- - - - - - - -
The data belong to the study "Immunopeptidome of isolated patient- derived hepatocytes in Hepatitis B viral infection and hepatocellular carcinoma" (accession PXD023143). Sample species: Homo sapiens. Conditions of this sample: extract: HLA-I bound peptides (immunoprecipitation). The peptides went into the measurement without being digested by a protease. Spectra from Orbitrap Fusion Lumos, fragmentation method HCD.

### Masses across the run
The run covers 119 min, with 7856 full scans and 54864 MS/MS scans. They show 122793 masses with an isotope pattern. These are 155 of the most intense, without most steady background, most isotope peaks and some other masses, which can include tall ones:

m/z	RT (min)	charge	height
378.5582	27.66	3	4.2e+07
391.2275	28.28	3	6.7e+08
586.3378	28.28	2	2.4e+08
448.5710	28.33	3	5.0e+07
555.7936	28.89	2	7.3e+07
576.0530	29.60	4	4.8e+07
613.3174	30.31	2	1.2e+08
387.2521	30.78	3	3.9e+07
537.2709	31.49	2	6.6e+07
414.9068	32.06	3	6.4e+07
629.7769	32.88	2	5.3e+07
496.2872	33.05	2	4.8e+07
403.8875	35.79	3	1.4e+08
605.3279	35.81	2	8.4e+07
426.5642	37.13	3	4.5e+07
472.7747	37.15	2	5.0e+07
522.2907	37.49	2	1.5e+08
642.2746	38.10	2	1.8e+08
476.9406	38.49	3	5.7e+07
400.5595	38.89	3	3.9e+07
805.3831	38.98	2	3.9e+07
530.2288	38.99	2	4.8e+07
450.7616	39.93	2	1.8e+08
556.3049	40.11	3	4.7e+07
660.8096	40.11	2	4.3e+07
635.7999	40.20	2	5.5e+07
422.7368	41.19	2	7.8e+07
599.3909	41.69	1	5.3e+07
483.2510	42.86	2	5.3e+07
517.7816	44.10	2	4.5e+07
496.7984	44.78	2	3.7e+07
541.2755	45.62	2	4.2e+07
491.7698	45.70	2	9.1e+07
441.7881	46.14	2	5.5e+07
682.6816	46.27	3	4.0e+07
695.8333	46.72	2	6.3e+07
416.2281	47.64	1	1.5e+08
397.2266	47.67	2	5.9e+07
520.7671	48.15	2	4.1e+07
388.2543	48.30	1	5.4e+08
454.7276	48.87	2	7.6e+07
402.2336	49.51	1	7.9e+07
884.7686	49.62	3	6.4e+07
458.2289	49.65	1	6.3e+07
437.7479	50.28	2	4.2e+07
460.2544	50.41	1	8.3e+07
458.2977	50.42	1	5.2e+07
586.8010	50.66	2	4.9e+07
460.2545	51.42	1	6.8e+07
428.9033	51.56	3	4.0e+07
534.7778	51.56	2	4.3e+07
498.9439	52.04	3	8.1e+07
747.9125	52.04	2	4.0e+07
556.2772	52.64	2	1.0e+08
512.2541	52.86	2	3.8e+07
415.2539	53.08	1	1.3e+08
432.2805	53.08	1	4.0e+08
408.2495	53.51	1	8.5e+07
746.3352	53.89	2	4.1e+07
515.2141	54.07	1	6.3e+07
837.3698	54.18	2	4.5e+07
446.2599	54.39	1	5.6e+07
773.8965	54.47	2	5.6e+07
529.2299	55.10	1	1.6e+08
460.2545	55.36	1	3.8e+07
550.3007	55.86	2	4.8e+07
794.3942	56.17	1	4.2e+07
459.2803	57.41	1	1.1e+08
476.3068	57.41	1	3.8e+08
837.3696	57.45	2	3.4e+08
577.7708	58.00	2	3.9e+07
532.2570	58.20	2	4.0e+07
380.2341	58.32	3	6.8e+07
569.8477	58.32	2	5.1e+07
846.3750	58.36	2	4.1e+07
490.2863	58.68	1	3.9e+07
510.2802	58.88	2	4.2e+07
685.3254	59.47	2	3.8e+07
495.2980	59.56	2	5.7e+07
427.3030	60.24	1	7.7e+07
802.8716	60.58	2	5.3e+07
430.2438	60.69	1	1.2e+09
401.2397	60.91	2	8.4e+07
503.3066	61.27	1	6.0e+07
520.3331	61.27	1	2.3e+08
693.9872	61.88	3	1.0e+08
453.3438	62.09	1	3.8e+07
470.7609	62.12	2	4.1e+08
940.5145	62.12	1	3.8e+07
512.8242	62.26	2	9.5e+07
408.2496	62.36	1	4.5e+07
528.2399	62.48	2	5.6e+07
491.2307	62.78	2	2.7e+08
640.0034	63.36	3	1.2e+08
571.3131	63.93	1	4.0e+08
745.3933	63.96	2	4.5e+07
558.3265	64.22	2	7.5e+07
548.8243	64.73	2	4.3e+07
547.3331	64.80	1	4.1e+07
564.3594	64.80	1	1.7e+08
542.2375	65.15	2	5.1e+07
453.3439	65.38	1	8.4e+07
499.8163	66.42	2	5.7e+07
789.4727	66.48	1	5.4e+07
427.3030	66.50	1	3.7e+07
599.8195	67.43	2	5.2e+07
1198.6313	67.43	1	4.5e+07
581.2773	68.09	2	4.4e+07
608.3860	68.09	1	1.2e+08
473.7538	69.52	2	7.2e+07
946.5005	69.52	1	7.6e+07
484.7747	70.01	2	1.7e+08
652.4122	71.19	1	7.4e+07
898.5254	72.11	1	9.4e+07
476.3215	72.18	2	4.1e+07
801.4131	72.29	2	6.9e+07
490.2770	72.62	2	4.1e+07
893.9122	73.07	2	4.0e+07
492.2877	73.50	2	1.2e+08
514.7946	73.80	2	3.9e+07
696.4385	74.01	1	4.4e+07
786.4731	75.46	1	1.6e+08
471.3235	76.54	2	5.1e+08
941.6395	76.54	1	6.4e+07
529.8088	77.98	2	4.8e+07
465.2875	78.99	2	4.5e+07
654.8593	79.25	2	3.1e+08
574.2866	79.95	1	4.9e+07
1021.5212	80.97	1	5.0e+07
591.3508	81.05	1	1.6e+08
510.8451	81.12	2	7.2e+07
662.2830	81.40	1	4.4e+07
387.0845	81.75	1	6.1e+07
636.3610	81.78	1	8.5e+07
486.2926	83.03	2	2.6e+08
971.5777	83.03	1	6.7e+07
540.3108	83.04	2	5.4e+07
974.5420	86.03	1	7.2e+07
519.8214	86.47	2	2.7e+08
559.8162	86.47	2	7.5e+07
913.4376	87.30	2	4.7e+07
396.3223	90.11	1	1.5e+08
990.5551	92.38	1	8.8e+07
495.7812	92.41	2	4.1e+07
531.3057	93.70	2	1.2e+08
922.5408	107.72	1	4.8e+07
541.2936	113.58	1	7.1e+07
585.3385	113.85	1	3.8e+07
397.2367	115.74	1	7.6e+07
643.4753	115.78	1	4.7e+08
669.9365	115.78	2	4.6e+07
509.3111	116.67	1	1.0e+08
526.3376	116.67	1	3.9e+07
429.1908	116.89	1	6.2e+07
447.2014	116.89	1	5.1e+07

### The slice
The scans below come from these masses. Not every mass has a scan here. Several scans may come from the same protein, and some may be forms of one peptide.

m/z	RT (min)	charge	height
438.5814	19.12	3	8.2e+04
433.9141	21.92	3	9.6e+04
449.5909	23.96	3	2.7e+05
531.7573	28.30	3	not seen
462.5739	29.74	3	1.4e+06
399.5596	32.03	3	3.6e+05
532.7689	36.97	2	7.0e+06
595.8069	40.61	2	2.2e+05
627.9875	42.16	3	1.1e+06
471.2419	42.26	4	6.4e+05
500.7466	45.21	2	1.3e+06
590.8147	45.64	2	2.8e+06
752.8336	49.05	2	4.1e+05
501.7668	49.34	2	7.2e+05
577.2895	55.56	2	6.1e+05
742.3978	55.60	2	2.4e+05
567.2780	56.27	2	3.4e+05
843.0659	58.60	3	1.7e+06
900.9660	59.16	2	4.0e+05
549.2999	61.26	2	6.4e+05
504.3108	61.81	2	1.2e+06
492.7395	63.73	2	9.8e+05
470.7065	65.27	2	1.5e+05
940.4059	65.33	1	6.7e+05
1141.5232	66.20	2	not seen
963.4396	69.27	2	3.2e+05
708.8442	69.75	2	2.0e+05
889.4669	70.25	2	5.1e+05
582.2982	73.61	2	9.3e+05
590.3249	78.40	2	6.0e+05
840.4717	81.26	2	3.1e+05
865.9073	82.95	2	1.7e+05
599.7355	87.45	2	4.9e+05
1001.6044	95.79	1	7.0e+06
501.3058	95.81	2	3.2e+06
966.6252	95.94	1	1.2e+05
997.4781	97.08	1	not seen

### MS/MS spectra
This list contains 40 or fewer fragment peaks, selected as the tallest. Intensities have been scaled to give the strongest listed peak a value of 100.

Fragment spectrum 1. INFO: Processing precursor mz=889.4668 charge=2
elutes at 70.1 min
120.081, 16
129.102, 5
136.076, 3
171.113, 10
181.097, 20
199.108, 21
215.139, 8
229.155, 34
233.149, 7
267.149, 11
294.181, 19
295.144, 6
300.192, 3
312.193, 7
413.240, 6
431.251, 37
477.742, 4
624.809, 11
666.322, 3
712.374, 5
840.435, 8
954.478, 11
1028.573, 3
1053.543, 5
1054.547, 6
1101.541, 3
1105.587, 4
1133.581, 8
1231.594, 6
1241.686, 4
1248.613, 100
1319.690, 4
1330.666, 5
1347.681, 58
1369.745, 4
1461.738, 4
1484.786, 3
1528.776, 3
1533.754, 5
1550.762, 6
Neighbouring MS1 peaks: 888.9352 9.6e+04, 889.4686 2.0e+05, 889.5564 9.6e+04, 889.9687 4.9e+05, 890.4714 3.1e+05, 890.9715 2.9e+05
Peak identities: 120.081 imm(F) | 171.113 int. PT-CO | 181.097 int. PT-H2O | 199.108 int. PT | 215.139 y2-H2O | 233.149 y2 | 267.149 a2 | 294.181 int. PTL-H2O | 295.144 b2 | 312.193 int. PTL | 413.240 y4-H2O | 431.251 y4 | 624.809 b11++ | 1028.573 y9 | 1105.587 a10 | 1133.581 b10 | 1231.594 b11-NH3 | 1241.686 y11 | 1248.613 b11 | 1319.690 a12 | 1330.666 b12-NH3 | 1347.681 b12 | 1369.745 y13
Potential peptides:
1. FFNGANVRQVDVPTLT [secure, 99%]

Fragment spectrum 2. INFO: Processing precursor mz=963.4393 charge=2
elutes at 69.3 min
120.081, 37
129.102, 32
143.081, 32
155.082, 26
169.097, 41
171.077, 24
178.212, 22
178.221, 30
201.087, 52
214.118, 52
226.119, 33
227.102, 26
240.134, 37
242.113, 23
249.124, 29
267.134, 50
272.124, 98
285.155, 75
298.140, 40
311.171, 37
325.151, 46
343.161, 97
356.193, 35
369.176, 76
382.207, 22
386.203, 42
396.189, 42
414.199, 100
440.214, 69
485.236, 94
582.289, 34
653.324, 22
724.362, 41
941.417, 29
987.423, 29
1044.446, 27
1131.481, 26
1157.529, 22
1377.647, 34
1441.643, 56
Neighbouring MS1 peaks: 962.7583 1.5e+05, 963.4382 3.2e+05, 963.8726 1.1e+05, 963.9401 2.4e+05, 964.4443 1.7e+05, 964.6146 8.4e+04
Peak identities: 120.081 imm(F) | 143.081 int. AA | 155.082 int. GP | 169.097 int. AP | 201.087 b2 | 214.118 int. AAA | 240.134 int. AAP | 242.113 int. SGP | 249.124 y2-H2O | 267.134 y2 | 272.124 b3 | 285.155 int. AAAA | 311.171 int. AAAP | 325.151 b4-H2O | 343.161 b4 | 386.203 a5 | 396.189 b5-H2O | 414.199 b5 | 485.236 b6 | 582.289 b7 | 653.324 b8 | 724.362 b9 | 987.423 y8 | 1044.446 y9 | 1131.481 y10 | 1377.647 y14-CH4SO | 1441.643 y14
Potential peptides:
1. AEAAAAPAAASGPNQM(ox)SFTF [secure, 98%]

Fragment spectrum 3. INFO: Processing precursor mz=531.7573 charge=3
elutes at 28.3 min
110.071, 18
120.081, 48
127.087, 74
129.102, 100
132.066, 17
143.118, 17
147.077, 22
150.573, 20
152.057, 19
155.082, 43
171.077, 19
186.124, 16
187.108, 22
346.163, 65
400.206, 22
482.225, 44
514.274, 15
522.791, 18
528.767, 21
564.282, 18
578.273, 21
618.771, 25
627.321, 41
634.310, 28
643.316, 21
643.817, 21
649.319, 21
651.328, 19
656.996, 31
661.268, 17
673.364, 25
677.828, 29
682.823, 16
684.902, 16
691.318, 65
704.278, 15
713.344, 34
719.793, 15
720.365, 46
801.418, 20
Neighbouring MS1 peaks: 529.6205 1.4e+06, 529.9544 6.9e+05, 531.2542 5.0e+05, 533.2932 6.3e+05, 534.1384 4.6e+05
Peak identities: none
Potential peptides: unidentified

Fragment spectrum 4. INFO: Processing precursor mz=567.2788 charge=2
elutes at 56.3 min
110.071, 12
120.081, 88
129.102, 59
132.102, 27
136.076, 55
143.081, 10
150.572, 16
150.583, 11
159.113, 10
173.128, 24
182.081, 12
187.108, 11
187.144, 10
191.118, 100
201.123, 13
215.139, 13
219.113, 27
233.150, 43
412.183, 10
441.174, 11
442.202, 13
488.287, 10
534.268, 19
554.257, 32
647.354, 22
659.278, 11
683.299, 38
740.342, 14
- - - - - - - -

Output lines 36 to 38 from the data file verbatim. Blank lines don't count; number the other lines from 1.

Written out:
541.2755	45.62	2	4.2e+07
491.7698	45.70	2	9.1e+07
441.7881	46.14	2	5.5e+07